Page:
Of course, everyone thinks. Of course, everyone feels. The difference lies in which approach is necessary/required in the individual to be most effective as a human being. To ask an "F" to function as a "T" would disable them into paralysis.... likewise for the "T" trying to be "F." For instance, strong negative emotion does, quite literally, incapacitate me. Perhaps to explain to an "F" I would have to define it as rage which they've surely experienced... rage hinders the ability to think and, consequently, make wise choices. The enraged person is somewhat senseless. For me, as a "T," what an "F" might experience as simple anger interferes with me just as rage would to an "F." So, yes, if I do ever experience anger, I will immediately push it down in order to think. It has, now, become so automatic that I perceive it as not ever experiencing anger.

    This one is pretty easily understood but becomes "murkier" or harder to grasp for an "F" I'm sure when the whole gamut of emotional possibilities are considered... those they might see as more positive emotions... but the same thing occur generally speaking. All I can say is this "pushing down" in order to stay effectively present is an automatic, normal, process. The responses in the face of inhibiting emotion are learned from others. That doesn't mean we're cold, uncaring, people... we just need to stay focused in thought to be effective if we're going to stay connected to/with them. Which is, surely, what we find required by our caring. Caring, for us, lies more in our thoughts about the person and their needs rather than emotional identification or connection with them.

  7. #47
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    I was trying to figure out how I generate and balance feelings and logical thoughts. To me, it's all pretty much "associations." If a situation is new and I don't have long-standing logical rules or emotional priorities for parsing something, then I brainstorm, and pretty much anything goes. Logical thoughts lead to feelings, and feelings lead to logical thoughts.

    Also, it's all "data." Either type of input--feelings or logical thoughts--may take priority depending on the situation. Experience and context teach me the best way to prioritize them.

    Here are a couple examples. They make for a long post. But I figured I might as well go into detail for those who might want that level of analysis.

    Examples:

    1) Neutral task using both thoughts and feelings: I have several errands to do around town, and I want to figure out the best route for doing the errands. I'll look at the list of tasks and basically free associate. Logical thoughts will almost certainly come first; I'll put the errands in a couple different orders based on location, to see which routes will be the most efficient. But as one or two routes start firming up as the most logical ones, I'll see the routes in my mind's eye and I'll start having feelings about them: I dislike certain intersections because they are busy or difficult to maneuver, I feel that some routes are barren and ugly, etc. I'll take those feelings into consideration alongside the logistic considerations and prioritize according to whether a pretty or interesting route takes me much longer than an ugly, boring route. Also, there are feeling considerations of "fun." For example, it may be logical to do the hardware store before the grocery store. But I'll picture the hardware store, get a pleasurable feeling at the idea of prowling around aisles of the hardware store, and decide to put the hardware store before the grocery store so that I can take extra time in the former and not have to worry about groceries getting warm in the trunk.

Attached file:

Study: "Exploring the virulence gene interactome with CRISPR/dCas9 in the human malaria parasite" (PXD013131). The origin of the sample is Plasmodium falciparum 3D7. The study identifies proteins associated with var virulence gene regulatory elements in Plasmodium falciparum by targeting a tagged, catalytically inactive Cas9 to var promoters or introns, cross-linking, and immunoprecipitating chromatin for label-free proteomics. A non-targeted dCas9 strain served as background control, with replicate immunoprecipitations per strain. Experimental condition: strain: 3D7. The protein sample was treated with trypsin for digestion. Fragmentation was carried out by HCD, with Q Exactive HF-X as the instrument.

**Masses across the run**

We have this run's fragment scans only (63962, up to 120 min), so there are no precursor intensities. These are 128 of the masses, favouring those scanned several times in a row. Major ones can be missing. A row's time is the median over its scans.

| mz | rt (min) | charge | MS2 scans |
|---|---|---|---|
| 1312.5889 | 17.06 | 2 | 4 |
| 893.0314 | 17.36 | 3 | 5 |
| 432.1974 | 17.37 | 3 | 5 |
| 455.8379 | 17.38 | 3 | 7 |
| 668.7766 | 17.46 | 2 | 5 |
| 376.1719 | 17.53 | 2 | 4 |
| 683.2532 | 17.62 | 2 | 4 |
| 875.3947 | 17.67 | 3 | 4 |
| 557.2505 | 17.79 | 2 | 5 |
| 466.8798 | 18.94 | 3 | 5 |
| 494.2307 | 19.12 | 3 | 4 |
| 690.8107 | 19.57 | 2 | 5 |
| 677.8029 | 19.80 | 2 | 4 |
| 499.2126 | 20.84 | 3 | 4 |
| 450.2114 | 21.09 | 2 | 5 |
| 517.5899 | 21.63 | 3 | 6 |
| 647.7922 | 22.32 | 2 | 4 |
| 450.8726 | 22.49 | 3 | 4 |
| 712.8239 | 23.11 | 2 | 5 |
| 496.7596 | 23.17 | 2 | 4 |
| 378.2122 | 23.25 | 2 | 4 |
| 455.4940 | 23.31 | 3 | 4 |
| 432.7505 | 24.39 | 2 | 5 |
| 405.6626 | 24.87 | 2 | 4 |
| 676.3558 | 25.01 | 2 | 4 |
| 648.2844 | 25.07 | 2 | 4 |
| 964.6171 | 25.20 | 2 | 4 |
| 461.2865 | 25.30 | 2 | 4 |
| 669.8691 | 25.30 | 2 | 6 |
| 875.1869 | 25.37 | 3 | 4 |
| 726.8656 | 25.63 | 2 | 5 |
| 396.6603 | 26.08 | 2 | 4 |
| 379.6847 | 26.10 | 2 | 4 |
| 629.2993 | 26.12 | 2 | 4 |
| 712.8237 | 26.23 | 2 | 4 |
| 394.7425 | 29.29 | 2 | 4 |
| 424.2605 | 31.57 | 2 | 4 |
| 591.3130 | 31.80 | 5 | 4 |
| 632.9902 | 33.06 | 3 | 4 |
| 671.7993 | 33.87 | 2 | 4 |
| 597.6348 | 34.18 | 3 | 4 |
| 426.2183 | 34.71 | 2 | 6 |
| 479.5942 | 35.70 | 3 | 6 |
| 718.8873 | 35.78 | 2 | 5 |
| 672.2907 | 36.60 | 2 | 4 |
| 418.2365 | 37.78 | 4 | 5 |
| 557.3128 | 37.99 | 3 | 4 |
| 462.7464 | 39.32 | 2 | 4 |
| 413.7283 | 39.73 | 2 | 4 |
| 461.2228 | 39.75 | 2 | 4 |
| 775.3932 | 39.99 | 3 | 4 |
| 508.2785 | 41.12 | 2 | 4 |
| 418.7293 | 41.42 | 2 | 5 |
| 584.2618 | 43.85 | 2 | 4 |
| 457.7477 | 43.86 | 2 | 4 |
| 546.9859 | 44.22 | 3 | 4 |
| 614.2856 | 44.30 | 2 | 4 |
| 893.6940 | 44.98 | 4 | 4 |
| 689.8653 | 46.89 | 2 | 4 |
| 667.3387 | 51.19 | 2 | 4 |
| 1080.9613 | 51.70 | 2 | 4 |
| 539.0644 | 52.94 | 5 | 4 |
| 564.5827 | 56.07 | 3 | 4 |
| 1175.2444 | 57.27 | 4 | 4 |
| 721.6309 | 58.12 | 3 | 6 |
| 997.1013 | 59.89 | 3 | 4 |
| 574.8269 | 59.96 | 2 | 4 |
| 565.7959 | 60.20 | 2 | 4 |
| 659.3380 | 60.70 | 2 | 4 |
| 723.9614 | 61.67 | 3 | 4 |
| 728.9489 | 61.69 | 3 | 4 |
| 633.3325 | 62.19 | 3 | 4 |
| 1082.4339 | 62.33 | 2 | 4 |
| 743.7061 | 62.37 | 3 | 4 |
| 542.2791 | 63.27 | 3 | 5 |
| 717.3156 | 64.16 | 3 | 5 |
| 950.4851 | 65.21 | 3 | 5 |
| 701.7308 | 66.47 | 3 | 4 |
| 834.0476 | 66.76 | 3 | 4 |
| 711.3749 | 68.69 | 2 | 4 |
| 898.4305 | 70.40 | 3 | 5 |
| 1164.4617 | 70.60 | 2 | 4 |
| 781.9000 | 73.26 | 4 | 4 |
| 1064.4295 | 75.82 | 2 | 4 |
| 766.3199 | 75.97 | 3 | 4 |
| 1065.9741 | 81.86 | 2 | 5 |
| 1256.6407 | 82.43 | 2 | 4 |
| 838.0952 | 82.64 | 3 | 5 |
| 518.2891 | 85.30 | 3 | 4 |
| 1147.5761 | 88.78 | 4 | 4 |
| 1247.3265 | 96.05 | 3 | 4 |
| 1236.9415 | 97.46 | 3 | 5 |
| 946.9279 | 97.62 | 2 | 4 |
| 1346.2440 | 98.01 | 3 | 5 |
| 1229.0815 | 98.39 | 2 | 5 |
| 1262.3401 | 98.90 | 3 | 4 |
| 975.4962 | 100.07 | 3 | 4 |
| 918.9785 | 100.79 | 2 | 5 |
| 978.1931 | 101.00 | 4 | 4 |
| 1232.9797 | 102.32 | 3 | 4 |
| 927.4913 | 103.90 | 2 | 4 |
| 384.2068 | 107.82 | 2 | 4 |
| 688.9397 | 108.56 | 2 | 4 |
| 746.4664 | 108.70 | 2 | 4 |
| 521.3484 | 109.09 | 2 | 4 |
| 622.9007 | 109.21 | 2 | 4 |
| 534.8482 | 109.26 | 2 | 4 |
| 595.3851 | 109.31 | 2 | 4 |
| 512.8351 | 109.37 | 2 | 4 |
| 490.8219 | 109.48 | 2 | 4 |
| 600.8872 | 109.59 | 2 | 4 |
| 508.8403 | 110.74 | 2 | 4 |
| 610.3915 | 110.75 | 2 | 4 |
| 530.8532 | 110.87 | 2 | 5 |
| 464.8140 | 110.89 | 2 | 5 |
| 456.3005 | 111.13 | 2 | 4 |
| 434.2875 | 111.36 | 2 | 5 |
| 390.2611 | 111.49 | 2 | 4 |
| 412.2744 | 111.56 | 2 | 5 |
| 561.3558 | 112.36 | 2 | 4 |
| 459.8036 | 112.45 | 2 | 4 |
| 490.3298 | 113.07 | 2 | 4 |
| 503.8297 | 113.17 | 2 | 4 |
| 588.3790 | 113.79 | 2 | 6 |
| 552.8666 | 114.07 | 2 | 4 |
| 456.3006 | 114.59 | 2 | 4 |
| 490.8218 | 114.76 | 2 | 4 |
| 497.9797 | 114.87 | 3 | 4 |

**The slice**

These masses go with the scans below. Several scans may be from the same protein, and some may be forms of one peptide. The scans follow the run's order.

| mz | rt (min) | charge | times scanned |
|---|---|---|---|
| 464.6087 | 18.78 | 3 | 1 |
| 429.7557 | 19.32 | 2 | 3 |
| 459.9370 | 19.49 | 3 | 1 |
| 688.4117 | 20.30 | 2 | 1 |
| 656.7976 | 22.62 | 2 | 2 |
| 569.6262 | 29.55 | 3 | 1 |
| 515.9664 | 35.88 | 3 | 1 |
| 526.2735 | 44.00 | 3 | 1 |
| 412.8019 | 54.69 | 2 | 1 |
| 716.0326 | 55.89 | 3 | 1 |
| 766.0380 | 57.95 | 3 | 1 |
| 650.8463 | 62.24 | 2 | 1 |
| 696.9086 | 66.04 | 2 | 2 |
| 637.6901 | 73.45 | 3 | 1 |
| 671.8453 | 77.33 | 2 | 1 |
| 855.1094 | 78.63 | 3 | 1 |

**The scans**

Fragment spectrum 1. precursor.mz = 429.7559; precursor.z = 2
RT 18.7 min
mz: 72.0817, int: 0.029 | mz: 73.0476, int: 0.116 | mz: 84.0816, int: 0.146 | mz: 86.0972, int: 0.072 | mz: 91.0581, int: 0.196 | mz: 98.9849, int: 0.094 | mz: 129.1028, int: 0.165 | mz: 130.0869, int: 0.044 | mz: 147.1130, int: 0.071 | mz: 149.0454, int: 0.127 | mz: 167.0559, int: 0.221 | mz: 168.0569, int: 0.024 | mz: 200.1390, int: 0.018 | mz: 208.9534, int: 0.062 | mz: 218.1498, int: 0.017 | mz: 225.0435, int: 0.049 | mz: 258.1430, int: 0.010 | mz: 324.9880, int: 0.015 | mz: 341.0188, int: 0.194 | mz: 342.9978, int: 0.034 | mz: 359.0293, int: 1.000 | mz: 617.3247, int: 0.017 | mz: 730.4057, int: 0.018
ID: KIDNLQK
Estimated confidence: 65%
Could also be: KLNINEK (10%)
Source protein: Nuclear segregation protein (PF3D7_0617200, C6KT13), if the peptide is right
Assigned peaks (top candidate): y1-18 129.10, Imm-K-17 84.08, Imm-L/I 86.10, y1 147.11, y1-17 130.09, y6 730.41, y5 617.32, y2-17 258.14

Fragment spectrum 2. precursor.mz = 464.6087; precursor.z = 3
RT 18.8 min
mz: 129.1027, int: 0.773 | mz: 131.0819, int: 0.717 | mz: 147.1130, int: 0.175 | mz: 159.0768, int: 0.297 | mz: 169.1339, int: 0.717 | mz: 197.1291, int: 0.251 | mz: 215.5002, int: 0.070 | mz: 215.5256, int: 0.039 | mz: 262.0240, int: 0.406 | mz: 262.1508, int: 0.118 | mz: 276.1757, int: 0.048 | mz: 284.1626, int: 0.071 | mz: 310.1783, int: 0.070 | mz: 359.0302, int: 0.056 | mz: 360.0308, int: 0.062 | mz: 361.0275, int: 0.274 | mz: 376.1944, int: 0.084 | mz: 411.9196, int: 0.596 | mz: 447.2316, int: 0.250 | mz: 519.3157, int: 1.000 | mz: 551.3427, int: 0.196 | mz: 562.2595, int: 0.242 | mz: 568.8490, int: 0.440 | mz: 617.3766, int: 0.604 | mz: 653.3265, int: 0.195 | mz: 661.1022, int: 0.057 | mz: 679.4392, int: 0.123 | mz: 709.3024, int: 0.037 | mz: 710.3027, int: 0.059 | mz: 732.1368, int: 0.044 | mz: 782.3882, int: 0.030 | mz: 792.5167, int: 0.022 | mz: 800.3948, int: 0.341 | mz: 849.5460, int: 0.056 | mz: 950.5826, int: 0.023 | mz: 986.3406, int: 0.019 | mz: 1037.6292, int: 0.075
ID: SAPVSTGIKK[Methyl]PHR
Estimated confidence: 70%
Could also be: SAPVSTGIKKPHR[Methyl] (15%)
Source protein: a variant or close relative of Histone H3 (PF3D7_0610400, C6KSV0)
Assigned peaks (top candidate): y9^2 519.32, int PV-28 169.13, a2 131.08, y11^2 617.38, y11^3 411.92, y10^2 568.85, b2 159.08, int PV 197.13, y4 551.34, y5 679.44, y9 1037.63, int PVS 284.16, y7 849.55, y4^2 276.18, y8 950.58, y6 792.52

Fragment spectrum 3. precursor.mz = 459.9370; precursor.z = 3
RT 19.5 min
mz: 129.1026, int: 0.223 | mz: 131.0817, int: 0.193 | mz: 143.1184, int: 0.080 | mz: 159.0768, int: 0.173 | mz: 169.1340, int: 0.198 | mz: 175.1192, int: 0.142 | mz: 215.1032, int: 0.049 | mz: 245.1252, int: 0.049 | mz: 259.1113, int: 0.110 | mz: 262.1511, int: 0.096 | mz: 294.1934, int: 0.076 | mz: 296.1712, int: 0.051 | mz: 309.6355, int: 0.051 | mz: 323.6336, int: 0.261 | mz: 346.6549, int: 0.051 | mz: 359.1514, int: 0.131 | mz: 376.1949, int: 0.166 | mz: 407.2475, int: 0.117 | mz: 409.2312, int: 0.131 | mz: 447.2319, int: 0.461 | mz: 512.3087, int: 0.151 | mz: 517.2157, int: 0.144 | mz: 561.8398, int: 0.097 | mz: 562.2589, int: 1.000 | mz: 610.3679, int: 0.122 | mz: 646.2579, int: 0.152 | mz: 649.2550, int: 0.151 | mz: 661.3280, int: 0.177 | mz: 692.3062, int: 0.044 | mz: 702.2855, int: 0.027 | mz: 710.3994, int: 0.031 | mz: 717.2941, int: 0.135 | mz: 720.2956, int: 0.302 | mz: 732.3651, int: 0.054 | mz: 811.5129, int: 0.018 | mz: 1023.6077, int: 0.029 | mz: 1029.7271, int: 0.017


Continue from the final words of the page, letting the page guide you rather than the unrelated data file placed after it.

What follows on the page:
In that scenario, feelings are just data alongside thoughts, and in coming to decisions I may place logical considerations over feelings or vice versa, depending on priorities.

    2) Logical task that rules out feelings: The work flow is drying up, and I have to cut back the list of contractors whom I employ to do the work. In this case, free association is going to be problematic. I have years of relationships with contractors and even personal friendships with some of them. But I have to look at things in terms of financial considerations (the best value for the buck), and I basically want to rule out personal feelings and instead make judgments according to a couple simple logical considerations such as reliability and technical skill. a) So first I'll clarify and pinpoint the logical considerations. b) Then I'll go down the list of contractors and see how well each contractor fits the logical considerations. Since that's kind of "associative" (considering past performance to match personal attributes to criteria), some feeling considerations will come up as well; but I'll be rigid about ruling them out. c) Once I have a tentative list in hand, I'll look at both groups (included and excluded) and see how I "feel" about them. Feelings are data too, and a strong feeling in the case of a borderline contractor may cause me to reconsider. A negative feeling about an "included" contractor may remind me of a time when that contractor let me down and wasted my time, and I may decide that I would prefer to go with a less talented but more reliable contractor on the "excluded" list. (It's basically a logical consideration, but the data are retrieved through associative feeling paths.)